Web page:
(Nearly) 150 Classroom Marginal Gains

Dave Brailsford, the mastermind behind the GB cycling and Bradley Wiggin’s Tour de France success this summer, has long been an exponent of what he has called marginal gains.

In Brailsford’s own words, taken from the interview above with the BBC, he explains the marginal gains concept:

“The whole principle came from the idea that if you broke down everything you could think of what goes into riding a bike, and then improved it by 1%, you will get a significant increase when you put them all together.” 

“There’s fitness and conditioning, of course, but there are other things that might seem on the periphery, like sleeping in the right position, having the same pillow when you are away and training in different places.”

“Do you really know how to clean your hands? Without leaving the bits between your fingers?”

“If you do things like that properly, you will get ill a little bit less (and therefore be able to train more)”

“They’re tiny things but if you clump them together it makes a big difference.”

With marginal gains on the brain, and with further inspiration from thought provoking posts from David Didau and Zoe Elder’s Learning Cycle: The Aggregation of Marginal Gains (full document below), we decided to ask our teachers at Wilmslow High School the following question:

What small strategies do you use in the classroom, that when combined together, have a significant effect on the students’ learning performance and your teaching performance?

This question was posed to our teachers as a starter activity at the WHS Learning Conference 2012 in the main hall.  Our teachers had five minutes to scribble any personal classroom marginal gains that were then collected, collated and finally, circulated.

Please feel free to add your own classroom marginal gains in the comment thread below.  Any little tips, no matter how small, could be a marginal gain that when combined with a few others, could transform your class into a learning tour de force!

So, here are Wilmslow High School’s crowd sourced marginal gains in full.  You will find some common themes throughout:

  1. Meet and greet at the start of a lesson
  2. Use of achievement points for extended answers or good questions
  3. Clean, safe furniture and enough of it
  4. C3B4ME – before asking the teacher for help, check your brain, ask a buddy, look in a book / research on the internet
  5. Being enthusiastic – if you love what you do, they are more likely to as well
  6. Extensive use of pair / group work
  7. Always revisit the plan – what are we doing now / next / in the weeks to come?
  8. Project the enthusiastic attitude you hope to receive
  9. Tell the students how much you believe in them and their abilities on a daily basis
  10. Use of music to set the learning ‘mood’ for the lesson format.  Club / dance music for timed workshop activities and classical music for more focused work concentrating on the finer details
  11. Play Bob Dylan at certain points during the lesson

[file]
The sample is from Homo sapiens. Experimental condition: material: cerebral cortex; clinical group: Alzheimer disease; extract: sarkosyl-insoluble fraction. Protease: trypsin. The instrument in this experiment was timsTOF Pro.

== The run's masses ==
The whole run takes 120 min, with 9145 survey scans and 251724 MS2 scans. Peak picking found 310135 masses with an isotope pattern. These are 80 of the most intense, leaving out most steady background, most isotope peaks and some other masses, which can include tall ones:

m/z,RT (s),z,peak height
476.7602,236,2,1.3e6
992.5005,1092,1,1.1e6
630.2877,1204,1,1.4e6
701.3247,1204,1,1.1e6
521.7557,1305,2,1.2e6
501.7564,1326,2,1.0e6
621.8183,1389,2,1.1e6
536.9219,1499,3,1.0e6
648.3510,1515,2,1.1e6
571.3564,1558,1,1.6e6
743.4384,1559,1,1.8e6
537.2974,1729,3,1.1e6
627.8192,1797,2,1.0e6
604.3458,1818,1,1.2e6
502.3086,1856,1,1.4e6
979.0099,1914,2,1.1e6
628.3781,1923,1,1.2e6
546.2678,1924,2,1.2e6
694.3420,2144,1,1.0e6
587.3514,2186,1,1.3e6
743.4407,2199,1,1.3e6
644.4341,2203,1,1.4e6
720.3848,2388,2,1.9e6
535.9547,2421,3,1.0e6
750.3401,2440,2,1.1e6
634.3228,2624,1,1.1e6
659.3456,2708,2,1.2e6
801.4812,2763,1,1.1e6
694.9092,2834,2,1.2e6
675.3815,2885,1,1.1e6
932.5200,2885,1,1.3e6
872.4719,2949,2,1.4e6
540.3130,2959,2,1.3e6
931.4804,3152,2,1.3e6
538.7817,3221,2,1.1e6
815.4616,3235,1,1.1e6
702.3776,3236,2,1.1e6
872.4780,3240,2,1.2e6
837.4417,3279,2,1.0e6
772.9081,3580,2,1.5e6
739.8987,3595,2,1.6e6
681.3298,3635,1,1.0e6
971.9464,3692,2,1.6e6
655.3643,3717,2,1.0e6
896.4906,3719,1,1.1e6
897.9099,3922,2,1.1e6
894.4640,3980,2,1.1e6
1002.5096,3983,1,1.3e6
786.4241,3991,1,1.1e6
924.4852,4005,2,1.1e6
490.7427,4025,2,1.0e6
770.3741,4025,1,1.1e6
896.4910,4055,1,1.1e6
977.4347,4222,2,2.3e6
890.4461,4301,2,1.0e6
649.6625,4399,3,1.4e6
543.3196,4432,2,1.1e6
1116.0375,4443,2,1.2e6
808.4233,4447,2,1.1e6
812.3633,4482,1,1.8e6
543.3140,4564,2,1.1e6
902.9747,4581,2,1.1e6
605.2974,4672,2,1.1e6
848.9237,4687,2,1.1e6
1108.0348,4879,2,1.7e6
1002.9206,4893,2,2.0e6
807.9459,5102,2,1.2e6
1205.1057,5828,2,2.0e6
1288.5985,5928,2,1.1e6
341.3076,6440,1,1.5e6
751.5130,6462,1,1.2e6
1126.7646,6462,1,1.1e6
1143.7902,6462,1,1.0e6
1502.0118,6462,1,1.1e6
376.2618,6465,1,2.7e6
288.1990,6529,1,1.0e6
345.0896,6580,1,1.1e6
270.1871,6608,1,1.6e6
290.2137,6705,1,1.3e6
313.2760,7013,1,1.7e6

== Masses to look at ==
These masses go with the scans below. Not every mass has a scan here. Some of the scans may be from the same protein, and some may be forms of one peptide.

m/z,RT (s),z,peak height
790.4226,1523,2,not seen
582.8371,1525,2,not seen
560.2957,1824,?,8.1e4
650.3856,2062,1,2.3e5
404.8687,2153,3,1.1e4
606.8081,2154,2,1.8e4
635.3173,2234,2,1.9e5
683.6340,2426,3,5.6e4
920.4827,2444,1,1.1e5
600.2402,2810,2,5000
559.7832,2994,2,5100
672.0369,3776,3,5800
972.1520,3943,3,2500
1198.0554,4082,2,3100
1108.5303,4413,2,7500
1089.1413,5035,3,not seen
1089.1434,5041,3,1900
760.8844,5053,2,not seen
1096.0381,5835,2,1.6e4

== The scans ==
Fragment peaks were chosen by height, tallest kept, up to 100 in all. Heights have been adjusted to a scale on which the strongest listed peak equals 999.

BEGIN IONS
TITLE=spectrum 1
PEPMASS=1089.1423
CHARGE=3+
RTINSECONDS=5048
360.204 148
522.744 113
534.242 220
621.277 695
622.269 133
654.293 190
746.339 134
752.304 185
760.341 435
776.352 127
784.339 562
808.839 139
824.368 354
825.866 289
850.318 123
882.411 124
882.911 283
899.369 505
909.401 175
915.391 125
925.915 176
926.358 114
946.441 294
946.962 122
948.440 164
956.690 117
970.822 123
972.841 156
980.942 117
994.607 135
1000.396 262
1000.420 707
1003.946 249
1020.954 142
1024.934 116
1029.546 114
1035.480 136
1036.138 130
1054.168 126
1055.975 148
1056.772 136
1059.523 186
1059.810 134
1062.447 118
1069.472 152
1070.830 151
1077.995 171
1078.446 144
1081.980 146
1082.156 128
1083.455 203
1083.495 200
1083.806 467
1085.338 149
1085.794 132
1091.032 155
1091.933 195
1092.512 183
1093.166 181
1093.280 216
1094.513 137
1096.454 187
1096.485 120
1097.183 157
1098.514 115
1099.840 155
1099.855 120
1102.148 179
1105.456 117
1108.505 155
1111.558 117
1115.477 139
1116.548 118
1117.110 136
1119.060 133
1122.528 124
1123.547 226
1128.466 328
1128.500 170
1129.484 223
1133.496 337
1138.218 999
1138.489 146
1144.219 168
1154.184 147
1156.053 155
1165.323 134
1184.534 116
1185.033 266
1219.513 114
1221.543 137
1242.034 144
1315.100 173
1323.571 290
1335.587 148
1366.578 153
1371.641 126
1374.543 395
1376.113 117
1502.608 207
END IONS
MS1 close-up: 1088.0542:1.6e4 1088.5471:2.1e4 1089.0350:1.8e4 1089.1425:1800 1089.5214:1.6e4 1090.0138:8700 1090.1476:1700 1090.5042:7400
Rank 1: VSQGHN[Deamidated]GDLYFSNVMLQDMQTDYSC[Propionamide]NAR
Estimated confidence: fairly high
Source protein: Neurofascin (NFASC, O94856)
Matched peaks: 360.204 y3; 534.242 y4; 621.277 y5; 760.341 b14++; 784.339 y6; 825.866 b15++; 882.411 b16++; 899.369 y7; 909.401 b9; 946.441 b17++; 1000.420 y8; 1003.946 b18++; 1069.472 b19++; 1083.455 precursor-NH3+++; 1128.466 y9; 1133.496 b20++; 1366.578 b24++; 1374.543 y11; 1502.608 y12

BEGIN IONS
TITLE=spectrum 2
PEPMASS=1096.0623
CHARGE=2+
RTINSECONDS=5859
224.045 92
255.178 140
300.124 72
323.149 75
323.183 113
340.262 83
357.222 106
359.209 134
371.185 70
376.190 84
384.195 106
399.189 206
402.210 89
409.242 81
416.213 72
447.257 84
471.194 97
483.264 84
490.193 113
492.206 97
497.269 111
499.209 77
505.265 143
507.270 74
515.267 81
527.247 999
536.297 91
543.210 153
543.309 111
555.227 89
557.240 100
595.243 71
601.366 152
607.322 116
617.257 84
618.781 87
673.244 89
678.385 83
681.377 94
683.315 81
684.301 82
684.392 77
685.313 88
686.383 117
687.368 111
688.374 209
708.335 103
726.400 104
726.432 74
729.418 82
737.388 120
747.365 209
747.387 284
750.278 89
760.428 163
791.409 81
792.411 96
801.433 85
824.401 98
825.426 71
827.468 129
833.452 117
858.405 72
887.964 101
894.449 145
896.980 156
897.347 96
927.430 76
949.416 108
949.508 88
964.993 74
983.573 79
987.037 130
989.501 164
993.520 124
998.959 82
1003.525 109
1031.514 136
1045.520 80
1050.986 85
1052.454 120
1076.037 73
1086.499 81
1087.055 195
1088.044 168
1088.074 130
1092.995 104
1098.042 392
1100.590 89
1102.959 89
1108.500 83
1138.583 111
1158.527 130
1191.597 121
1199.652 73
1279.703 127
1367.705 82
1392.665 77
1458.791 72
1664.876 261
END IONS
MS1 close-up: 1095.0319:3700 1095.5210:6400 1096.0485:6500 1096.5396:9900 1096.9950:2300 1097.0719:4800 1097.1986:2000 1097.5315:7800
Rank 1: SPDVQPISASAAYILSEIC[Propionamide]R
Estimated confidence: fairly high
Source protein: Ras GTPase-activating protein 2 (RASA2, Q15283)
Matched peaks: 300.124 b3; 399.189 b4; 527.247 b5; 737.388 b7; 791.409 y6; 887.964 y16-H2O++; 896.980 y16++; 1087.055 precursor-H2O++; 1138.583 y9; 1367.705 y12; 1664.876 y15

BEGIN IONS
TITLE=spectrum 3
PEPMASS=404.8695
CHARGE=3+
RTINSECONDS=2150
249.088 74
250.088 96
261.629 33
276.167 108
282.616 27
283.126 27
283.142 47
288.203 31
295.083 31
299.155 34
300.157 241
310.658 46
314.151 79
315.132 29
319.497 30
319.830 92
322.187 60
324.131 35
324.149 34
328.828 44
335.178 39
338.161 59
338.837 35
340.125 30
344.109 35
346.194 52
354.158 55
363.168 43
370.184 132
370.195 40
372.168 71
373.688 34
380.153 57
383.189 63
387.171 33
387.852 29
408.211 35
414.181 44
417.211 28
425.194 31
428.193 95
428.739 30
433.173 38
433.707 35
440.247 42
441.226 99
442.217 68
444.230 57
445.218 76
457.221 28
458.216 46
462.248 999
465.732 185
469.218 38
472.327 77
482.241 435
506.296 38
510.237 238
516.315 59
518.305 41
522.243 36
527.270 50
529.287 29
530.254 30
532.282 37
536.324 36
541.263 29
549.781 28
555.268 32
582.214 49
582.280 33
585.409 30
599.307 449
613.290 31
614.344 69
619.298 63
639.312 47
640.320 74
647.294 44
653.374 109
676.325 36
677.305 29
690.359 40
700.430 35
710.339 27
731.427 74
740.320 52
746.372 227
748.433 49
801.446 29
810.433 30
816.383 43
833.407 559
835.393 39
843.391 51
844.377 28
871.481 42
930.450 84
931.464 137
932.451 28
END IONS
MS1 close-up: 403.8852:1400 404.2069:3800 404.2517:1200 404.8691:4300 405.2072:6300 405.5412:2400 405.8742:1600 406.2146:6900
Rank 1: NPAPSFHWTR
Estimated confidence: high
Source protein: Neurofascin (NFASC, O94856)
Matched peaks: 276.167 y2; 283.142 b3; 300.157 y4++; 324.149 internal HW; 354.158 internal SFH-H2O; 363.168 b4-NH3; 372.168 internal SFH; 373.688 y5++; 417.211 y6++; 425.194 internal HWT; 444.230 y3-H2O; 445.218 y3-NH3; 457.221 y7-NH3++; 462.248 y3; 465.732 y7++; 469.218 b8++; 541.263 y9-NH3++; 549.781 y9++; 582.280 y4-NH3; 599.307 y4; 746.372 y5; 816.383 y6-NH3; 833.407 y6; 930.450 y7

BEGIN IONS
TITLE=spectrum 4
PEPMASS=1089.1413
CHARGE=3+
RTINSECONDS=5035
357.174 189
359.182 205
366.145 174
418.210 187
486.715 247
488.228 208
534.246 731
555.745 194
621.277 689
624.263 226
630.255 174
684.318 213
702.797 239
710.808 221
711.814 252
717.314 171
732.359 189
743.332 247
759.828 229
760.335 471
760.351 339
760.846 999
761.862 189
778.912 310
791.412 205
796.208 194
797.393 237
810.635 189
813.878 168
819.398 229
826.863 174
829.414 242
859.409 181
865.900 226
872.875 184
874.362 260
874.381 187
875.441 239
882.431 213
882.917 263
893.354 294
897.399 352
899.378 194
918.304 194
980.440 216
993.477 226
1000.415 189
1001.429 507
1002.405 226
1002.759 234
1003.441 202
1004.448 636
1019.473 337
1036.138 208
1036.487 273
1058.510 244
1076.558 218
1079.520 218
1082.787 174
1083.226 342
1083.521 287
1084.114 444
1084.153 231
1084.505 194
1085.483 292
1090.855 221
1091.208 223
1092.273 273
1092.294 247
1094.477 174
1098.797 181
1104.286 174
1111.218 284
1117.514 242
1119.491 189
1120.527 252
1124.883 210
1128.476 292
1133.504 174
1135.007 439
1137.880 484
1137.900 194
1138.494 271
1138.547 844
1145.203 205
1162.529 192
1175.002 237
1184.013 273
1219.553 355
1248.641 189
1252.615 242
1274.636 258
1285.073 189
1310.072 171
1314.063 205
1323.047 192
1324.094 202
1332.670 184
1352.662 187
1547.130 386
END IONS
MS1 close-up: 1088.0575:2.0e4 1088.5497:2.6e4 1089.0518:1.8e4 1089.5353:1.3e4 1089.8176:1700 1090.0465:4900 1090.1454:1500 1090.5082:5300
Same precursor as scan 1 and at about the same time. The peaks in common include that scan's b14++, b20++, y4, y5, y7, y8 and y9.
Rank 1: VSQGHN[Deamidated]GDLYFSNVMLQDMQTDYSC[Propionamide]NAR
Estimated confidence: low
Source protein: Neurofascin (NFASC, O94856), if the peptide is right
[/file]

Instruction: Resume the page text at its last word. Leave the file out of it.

12. ‘Culture Corner’ – presentations to the class
  13. Plenary games
  14. Short burst activities – aim for 7-8 minutes before transition (which may be a brief teacher input or 3 minute motivator)
  15. Share WIIFM (What’s in it for me?) – make sure students can see there is a point and purpose to each activity
  16. Register question – test all of the class
  17. Mini reviews at the half way point in the lesson
  18. Build learning confidence – praise, praise, praise
  19. Peer learning and assessment
  20. Create an atmosphere where no student is afraid to get something wrong
  21. Random name selector
  22. Anecdotes – teacher or students.  Breaks up the pattern of a lesson and is personal
  23. Don’t settle for first answer.  Ask ‘why’ and ‘how do you know?’
  24. Don’t talk for very long.  Get the students to do the work
  25. Opportunity for questioning throughout the lesson
  26. Starter activities – sometimes related to the topic, sometimes not
  27. Relaxed atmosphere – students feel they can ask anything
  28. Use post it notes for new ideas to share
  29. Use post it notes for non-intrusive feedback on learning behaviours (stolen from Zoe Elder)
  30. Brain teaser – I use the same one with all lessons on one day
  31. Moviemaker – movie introductions to lessons
  32. Apply learning to the real world
  33. Chunk their learning
  34. Excellent exemplar work – Ron Berger, Ethic of Excellence
  35. Talk about the sport from the weekend
  36. Have practical / physical elements to lessons (not just PE / DT!)
  37. Any late students – get them learning promptly and discuss reasons for lateness at the end to prevent disruptions
  38. Incorporate a random interesting fact that is somehow related to the topic you are teaching
  39. Tell jokes! Always try to make my class laugh = great rapport!
  40. Brain Gym to freshen up
  41. Fresh air in the classroom
  42. Get ‘em learning outside
  43. Use PLTS explicitly
  44. Review objectives at appropriate times during the lesson
  45. Model good manners
  46. Student coaching – giving them the tools to lead and to take responsibility
  47. Ask students in pairs to explain to each other how they are meeting their most recent subject targets and ask them to annotate their work to show this
  48. ‘Thinking Music’ – played during individual work along with Countdown Timers
  49. Enter the classroom in role play
  50. Mix up seating plan regularly to encourage working with other students to create a team atmosphere
  51. Individual target setting
  52. Traffic light learning
  53. Don’t take yourself too seriously – make them laugh every lesson
  54. Friendly, happy atmosphere
  55. Create displays of outstanding work to use during lessons
  56. Teaching resources on walls = key words etc…
  57. All answers are praised even if they are wrong…praise the idea
  58. Sense of humour
  59. Share the success criteria
  60. Review – what have we learnt? Why have we learnt it?
  61. In pairs, students agree on the most important 2/3 points from the last lesson and share with the group
  62. Video clips to generate discussion
  63. Use simple writing framework to help with analysis
  64. Bring up a recent article on science from the news part way through the lesson.  Acts as a positive break and generates awareness and starts discussion
  65. Start lessons with reading – calming and individual encouragement to read.  Hugely important skill and develops a love of reading
  66. Lots of praise for good ideas but also using questioning to draw out and improve responses
  67. Develop rapport via a multitude of classroom banter, exchanges and witticisms
  68. Praise the basics – book out, work started
  69. Clear expectations – quality learning behaviours
  70. Take the time to know something about your students and make that connection
  71. Thinking Points / Question Time – whole class or post it notes at the end of the lesson
  72. Mutual respect – listening to students’ needs, knowledge and feelings
  73. Ask often – how can we make this harder? What would be the next step or level?
  74. Students create own learning material on the topic we have studied